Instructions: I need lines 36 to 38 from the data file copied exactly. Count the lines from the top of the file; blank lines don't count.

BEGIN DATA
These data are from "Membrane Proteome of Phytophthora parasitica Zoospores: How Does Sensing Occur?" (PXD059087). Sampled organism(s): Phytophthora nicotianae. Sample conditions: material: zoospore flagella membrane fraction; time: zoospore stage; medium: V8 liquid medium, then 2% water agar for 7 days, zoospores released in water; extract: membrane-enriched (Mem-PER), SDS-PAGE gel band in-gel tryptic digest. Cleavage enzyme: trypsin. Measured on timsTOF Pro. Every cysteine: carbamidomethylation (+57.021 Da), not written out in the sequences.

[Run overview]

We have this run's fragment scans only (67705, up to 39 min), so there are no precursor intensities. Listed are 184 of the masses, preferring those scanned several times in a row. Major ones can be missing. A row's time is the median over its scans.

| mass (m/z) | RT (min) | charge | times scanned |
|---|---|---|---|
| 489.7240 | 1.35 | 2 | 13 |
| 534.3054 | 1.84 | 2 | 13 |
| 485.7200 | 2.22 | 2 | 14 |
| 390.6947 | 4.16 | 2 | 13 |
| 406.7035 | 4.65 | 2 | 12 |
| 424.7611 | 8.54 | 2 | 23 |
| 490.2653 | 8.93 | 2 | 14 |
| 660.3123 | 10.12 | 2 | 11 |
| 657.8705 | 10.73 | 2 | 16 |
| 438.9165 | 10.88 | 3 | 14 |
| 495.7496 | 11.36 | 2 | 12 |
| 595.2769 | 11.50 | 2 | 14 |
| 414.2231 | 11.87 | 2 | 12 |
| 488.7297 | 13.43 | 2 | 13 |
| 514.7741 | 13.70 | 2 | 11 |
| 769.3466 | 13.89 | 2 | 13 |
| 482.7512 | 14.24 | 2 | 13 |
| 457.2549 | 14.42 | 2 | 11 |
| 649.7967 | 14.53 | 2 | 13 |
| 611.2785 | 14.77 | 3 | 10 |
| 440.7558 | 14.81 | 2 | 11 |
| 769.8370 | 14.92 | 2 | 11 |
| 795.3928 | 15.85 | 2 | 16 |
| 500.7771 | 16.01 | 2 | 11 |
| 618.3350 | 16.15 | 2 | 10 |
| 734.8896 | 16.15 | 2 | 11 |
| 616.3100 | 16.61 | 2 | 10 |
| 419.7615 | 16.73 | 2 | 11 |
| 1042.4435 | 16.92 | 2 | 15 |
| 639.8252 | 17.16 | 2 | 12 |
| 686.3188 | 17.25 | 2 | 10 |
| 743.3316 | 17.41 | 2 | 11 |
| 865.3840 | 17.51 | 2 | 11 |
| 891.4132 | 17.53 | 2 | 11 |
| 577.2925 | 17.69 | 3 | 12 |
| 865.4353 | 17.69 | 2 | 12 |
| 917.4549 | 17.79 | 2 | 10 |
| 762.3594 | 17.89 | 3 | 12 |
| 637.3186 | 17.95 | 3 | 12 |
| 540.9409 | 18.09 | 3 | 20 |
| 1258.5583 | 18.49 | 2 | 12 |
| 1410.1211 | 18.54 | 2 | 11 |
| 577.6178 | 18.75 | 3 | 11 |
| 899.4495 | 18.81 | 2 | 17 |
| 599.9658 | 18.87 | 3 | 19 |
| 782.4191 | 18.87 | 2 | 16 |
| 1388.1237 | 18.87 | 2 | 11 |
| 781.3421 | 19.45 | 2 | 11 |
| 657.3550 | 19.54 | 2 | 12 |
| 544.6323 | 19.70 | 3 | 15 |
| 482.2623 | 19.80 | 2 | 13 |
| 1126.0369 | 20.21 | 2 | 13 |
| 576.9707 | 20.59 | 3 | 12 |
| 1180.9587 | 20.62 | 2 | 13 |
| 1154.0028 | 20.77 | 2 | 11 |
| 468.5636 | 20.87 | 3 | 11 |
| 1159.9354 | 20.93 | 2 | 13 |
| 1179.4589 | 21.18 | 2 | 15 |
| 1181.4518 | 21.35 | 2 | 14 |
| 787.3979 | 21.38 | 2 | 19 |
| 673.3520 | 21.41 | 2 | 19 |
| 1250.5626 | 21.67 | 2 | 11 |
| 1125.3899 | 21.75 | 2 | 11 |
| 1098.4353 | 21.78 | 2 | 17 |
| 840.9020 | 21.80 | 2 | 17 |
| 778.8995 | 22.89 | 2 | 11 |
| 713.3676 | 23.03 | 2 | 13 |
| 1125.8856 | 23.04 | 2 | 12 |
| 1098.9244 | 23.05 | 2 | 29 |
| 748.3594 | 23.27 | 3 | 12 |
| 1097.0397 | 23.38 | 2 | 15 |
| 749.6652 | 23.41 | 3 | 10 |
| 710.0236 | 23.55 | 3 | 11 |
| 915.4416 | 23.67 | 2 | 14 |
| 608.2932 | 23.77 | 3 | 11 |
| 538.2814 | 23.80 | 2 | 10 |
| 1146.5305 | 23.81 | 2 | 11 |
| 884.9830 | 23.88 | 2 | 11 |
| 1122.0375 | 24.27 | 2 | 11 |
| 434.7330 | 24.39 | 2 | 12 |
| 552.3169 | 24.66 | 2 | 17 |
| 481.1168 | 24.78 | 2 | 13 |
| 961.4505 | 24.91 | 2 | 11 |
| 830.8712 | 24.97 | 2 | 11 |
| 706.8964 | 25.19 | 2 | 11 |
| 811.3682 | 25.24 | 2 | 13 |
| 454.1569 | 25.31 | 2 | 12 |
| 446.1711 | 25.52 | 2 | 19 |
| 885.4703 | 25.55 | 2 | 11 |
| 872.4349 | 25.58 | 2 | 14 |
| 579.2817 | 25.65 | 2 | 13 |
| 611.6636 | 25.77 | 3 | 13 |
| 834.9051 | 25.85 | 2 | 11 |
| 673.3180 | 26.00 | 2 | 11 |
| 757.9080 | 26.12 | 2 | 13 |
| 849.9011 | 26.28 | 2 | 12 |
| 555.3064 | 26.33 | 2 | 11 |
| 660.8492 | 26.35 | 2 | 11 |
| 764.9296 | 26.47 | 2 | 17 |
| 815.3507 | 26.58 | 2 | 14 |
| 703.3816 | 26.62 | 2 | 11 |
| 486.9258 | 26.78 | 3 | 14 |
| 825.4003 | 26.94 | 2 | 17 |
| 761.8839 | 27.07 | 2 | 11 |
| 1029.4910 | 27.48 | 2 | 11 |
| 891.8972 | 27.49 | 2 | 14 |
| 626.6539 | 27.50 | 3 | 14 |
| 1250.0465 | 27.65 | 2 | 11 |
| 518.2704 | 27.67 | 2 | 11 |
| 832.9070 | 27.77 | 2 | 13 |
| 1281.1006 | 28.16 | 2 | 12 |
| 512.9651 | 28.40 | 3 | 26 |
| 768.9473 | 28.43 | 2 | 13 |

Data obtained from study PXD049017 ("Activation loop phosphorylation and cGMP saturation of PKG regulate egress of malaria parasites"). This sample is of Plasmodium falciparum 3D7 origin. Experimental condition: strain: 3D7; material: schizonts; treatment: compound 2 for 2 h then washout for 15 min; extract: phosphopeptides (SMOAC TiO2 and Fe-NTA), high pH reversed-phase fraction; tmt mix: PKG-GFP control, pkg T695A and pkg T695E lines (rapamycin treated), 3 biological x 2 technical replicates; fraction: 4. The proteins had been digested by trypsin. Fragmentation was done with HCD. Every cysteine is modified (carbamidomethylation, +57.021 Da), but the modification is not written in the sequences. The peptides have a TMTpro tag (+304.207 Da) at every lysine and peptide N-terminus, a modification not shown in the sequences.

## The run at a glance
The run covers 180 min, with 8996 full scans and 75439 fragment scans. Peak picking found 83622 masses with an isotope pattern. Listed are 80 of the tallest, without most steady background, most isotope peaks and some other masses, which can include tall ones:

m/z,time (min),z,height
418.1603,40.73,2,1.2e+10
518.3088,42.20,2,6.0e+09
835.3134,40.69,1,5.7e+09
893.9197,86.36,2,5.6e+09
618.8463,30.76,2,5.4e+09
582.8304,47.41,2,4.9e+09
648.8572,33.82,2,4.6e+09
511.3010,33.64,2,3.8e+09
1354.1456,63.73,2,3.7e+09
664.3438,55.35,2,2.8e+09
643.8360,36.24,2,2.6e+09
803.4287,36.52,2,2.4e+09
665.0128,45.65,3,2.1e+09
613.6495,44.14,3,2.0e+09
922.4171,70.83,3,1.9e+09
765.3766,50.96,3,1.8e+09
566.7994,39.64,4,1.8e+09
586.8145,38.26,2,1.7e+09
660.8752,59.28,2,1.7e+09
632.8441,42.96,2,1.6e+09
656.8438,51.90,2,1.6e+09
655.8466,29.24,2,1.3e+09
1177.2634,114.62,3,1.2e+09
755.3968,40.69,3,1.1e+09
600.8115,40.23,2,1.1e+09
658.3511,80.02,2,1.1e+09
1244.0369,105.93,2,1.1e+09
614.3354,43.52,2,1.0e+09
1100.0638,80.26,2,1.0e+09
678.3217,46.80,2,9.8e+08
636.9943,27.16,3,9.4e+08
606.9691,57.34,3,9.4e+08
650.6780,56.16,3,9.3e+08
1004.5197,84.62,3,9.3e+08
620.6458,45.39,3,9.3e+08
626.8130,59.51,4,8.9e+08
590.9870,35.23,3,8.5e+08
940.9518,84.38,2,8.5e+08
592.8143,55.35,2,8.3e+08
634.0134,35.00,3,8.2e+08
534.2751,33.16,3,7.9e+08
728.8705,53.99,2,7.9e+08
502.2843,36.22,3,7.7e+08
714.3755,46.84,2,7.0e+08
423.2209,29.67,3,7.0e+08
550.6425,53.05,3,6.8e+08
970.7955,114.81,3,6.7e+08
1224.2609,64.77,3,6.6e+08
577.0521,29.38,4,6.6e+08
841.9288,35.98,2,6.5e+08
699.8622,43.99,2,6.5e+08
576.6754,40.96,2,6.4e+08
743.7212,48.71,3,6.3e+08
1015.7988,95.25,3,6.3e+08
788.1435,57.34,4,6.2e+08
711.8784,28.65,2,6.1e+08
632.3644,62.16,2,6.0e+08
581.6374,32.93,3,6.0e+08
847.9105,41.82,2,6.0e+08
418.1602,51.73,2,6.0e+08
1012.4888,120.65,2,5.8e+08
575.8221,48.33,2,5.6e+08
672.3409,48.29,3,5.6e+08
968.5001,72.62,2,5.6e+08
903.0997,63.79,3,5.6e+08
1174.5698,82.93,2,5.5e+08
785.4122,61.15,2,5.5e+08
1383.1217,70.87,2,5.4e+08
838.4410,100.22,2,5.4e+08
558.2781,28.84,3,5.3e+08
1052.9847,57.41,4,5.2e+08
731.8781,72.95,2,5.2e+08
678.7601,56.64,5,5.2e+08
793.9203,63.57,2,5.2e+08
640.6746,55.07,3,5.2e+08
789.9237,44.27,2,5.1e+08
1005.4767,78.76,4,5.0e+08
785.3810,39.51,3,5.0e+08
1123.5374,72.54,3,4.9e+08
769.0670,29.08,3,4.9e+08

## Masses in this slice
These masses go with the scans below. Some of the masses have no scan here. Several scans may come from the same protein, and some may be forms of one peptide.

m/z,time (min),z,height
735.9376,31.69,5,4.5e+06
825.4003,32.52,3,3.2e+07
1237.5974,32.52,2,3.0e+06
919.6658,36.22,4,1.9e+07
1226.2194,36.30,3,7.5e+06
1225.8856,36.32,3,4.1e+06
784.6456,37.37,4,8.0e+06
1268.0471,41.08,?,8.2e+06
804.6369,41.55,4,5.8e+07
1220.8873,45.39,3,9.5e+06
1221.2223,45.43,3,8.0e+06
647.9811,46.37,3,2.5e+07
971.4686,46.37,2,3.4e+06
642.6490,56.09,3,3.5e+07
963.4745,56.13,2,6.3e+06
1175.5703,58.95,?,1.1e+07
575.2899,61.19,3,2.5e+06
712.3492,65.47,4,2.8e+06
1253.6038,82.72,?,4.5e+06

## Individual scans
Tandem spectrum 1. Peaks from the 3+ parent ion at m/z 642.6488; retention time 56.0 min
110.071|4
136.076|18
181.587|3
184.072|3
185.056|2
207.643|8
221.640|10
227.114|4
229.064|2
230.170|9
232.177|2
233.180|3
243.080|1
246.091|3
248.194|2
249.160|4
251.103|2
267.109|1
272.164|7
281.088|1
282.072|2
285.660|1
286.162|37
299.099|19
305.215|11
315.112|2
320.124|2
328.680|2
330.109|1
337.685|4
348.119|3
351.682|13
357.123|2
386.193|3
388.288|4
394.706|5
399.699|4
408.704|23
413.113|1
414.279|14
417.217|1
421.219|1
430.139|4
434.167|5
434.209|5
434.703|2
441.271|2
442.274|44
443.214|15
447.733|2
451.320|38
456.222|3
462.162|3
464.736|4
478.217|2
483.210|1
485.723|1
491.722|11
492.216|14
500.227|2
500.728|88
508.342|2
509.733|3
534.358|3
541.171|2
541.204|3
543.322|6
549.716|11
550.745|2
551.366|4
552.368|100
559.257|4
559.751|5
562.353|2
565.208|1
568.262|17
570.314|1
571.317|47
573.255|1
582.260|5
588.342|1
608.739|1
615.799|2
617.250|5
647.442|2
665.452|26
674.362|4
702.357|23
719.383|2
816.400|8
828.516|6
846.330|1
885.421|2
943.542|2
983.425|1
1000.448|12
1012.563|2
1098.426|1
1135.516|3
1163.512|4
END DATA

| 686.3188 | 17.25 | 2 | 10 |
| 743.3316 | 17.41 | 2 | 11 |
| 865.3840 | 17.51 | 2 | 11 |